A person who is driving or riding holds the ultimate duty to control his vehicle. Such a person is prima facie guilty of negligence if his vehicle dashes into something or someone unless he has reason to explain that he did everything in his power to keep the vehicle under control but the accident was inevitable. This principle was established in the landmark case of Ratlam v.s Emperor[11]. In the case of K. Perumal v.s State[12] it was held that the driver was liable to be punished under section 304A of the IPC as he ran over his vehicle on the victim, without attempting to save him even though there was sufficient space on the other side.

Carelessness does not give rise to criminal liability (but it does result in civil liability under the Motor Vehicles Act as previously explained). Recklessness of the accused should reflect disregard for other person’s life and property which means there has to be intention or what we call in law Mens Rea. In the case of Chintaram v.s State of Madhya Pradesh[13] , the deceased was walking on the middle of the road so the accused was driving by the left of the road trying to keep a distance from her. When the accused reached close to the deceased she abruptly took a left turn and got struck by the motorcycle. In this case, the accused was not negligent. The erratic decision of the victim did not give any reasonable time to the motorcyclist to avoid her so he was acquitted.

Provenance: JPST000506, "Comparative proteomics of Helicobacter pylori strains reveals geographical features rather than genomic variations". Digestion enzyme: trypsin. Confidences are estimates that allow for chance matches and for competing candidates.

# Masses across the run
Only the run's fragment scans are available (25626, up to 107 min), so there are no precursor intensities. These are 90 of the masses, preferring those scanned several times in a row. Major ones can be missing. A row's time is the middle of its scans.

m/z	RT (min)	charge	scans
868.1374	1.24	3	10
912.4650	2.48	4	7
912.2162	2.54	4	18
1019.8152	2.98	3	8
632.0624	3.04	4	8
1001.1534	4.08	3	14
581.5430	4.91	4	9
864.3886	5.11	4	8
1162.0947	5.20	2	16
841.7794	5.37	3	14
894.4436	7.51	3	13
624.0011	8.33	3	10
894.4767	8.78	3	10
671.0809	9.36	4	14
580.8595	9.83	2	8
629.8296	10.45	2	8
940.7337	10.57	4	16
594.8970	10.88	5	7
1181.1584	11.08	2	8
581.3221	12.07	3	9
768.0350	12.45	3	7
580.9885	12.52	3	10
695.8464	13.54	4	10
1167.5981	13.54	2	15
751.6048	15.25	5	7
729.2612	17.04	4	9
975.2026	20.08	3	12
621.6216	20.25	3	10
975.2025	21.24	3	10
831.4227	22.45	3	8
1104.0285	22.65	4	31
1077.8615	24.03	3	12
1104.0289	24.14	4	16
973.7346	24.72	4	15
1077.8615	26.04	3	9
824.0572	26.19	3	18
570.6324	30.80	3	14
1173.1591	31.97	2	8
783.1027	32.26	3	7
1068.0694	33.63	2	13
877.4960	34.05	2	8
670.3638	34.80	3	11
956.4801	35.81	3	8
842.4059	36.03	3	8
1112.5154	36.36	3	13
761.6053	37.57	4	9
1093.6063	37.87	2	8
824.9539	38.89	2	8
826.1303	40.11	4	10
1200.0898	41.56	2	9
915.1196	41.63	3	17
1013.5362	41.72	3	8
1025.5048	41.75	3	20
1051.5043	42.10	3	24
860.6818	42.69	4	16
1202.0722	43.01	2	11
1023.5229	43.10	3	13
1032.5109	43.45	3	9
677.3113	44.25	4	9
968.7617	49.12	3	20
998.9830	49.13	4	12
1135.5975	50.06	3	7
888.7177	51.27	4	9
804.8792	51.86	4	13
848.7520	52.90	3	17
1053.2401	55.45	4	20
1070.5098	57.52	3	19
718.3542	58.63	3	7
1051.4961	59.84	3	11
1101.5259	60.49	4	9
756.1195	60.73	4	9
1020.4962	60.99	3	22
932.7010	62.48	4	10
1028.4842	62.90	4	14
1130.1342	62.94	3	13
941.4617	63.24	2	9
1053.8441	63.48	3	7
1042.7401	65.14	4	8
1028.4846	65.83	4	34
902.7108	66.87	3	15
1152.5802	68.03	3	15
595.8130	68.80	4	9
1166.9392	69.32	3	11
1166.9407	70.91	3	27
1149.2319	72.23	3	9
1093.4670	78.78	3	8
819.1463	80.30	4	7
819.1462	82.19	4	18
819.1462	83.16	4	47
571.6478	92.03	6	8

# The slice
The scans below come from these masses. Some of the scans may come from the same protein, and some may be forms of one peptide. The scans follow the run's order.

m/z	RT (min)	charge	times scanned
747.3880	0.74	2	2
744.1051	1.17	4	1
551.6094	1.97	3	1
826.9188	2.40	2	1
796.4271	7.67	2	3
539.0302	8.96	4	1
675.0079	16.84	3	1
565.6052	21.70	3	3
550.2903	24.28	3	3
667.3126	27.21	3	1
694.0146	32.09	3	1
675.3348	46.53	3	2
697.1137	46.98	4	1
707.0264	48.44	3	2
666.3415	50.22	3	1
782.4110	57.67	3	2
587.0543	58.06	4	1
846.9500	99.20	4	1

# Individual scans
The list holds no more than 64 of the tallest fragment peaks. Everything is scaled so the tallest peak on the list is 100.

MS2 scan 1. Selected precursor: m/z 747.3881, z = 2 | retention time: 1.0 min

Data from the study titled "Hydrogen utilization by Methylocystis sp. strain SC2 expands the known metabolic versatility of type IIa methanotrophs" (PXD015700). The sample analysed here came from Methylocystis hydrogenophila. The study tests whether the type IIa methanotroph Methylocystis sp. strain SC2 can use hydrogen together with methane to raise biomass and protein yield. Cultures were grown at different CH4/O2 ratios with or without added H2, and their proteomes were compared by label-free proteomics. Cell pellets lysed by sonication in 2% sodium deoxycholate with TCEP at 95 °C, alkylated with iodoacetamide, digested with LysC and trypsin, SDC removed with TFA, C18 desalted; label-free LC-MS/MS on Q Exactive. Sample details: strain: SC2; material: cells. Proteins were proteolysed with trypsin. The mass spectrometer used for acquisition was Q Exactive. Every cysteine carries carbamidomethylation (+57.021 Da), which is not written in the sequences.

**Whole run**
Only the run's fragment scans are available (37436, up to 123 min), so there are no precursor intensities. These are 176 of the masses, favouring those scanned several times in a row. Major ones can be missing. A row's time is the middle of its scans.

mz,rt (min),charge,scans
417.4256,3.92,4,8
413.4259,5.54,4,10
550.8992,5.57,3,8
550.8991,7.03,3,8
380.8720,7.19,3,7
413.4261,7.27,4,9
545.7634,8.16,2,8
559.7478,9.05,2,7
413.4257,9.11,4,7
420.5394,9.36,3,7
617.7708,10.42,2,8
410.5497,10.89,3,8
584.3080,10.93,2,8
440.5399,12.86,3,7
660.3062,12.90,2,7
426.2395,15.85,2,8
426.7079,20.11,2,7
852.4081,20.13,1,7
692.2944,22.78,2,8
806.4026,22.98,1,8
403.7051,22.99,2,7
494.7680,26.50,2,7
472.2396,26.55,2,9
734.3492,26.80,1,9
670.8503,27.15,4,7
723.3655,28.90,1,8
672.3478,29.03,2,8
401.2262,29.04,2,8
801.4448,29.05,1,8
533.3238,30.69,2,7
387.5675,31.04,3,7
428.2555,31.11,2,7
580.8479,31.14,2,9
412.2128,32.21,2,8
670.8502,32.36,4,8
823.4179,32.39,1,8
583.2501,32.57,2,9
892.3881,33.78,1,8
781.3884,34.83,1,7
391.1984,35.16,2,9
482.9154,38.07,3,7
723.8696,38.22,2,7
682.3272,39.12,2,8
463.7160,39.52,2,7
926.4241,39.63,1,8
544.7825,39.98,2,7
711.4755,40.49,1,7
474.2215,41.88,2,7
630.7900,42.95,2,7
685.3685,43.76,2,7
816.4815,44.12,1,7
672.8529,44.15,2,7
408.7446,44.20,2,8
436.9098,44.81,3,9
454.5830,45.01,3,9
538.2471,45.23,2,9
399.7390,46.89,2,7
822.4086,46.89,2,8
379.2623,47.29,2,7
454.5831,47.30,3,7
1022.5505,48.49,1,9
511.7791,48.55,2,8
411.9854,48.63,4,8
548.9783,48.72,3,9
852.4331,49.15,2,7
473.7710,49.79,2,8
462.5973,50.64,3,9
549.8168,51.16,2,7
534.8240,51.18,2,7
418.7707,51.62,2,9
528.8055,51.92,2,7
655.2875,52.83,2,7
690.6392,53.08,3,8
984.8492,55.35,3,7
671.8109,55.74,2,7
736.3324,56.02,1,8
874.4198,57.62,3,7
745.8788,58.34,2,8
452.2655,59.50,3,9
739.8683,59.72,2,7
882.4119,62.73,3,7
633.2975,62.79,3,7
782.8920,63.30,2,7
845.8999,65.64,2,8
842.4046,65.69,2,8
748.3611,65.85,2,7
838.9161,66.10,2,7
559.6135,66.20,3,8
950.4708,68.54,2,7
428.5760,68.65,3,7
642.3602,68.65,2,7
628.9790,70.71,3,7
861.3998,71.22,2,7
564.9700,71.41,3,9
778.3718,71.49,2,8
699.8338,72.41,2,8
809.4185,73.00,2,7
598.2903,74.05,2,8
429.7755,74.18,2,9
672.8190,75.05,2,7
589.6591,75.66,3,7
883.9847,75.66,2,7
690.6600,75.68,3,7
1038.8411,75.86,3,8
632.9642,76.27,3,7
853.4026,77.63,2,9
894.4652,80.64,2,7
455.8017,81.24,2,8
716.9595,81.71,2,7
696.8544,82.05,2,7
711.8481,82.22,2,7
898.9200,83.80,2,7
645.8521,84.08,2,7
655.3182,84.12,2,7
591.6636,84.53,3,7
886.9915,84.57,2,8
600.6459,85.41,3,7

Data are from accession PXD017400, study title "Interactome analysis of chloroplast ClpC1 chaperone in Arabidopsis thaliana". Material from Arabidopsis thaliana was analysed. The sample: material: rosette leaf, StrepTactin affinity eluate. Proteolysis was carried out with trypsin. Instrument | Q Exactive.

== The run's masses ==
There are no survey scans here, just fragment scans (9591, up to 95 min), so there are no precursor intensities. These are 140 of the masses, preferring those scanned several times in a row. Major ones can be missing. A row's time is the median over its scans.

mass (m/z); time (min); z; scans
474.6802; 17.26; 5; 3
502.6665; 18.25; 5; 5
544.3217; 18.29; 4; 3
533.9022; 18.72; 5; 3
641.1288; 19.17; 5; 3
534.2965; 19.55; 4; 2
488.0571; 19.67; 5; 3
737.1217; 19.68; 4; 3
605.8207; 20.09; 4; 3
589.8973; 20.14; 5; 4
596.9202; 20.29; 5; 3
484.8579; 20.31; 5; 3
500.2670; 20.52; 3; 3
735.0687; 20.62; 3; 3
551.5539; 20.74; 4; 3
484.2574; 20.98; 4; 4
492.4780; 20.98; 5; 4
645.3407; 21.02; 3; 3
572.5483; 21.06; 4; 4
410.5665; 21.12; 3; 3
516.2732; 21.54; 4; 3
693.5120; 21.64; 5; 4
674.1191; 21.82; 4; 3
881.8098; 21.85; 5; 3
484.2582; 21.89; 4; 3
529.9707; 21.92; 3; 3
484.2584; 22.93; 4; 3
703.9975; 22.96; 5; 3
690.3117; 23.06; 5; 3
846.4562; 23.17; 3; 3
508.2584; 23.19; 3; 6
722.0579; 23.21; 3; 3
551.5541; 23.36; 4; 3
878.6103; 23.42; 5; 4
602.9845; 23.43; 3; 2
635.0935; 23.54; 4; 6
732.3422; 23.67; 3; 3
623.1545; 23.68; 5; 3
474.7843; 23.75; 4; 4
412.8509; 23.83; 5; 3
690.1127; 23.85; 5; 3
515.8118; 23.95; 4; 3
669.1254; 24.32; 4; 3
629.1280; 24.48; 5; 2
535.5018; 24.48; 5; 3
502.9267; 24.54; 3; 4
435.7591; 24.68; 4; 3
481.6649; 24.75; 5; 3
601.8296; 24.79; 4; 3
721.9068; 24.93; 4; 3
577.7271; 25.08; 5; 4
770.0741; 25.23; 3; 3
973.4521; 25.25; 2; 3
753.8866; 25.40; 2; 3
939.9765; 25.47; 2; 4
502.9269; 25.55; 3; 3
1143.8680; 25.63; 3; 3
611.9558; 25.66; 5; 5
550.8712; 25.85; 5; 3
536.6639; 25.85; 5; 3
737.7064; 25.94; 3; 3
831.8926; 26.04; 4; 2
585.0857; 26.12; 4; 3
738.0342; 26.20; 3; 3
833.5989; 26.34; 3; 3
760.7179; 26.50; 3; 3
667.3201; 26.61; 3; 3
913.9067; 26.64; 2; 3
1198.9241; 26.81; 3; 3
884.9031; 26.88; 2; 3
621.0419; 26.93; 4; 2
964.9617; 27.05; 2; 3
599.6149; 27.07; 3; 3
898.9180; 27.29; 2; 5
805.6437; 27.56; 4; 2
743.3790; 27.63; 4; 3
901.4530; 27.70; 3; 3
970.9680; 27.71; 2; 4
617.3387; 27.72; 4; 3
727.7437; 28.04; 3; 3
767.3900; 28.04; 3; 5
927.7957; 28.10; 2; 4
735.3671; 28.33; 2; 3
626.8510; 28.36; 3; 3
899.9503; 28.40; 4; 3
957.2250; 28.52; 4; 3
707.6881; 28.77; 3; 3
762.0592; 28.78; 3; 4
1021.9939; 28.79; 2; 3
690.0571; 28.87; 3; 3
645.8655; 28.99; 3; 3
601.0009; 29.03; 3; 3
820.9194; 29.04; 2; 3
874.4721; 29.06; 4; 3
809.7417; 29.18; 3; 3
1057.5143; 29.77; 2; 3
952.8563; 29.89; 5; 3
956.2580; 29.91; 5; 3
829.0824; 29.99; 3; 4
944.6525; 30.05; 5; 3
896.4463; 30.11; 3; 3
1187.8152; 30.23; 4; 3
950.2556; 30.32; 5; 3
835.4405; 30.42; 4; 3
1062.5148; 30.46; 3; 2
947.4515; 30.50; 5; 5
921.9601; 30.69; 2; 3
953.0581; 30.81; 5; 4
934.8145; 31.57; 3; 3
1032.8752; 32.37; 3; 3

There are various other offences involving motor vehicle accidents which are punishable under the Indian Penal Code.

Section 279 covers rash driving or riding on public way which is punishable by the way of imprisonment up to 6 months or fine of one thousand rupees or both. Rash driving is independent of other offences irrespective of its consequences, which means if the consequence of such rash driving is death or injury then the accused will be tried for those offences in addition to the charge under this section.

Section 336 provides that anyone who acts rashly or negligently which endangers human life or safety can be punished with imprisonment for a term up to three months or a fine of rupees 250/- or both.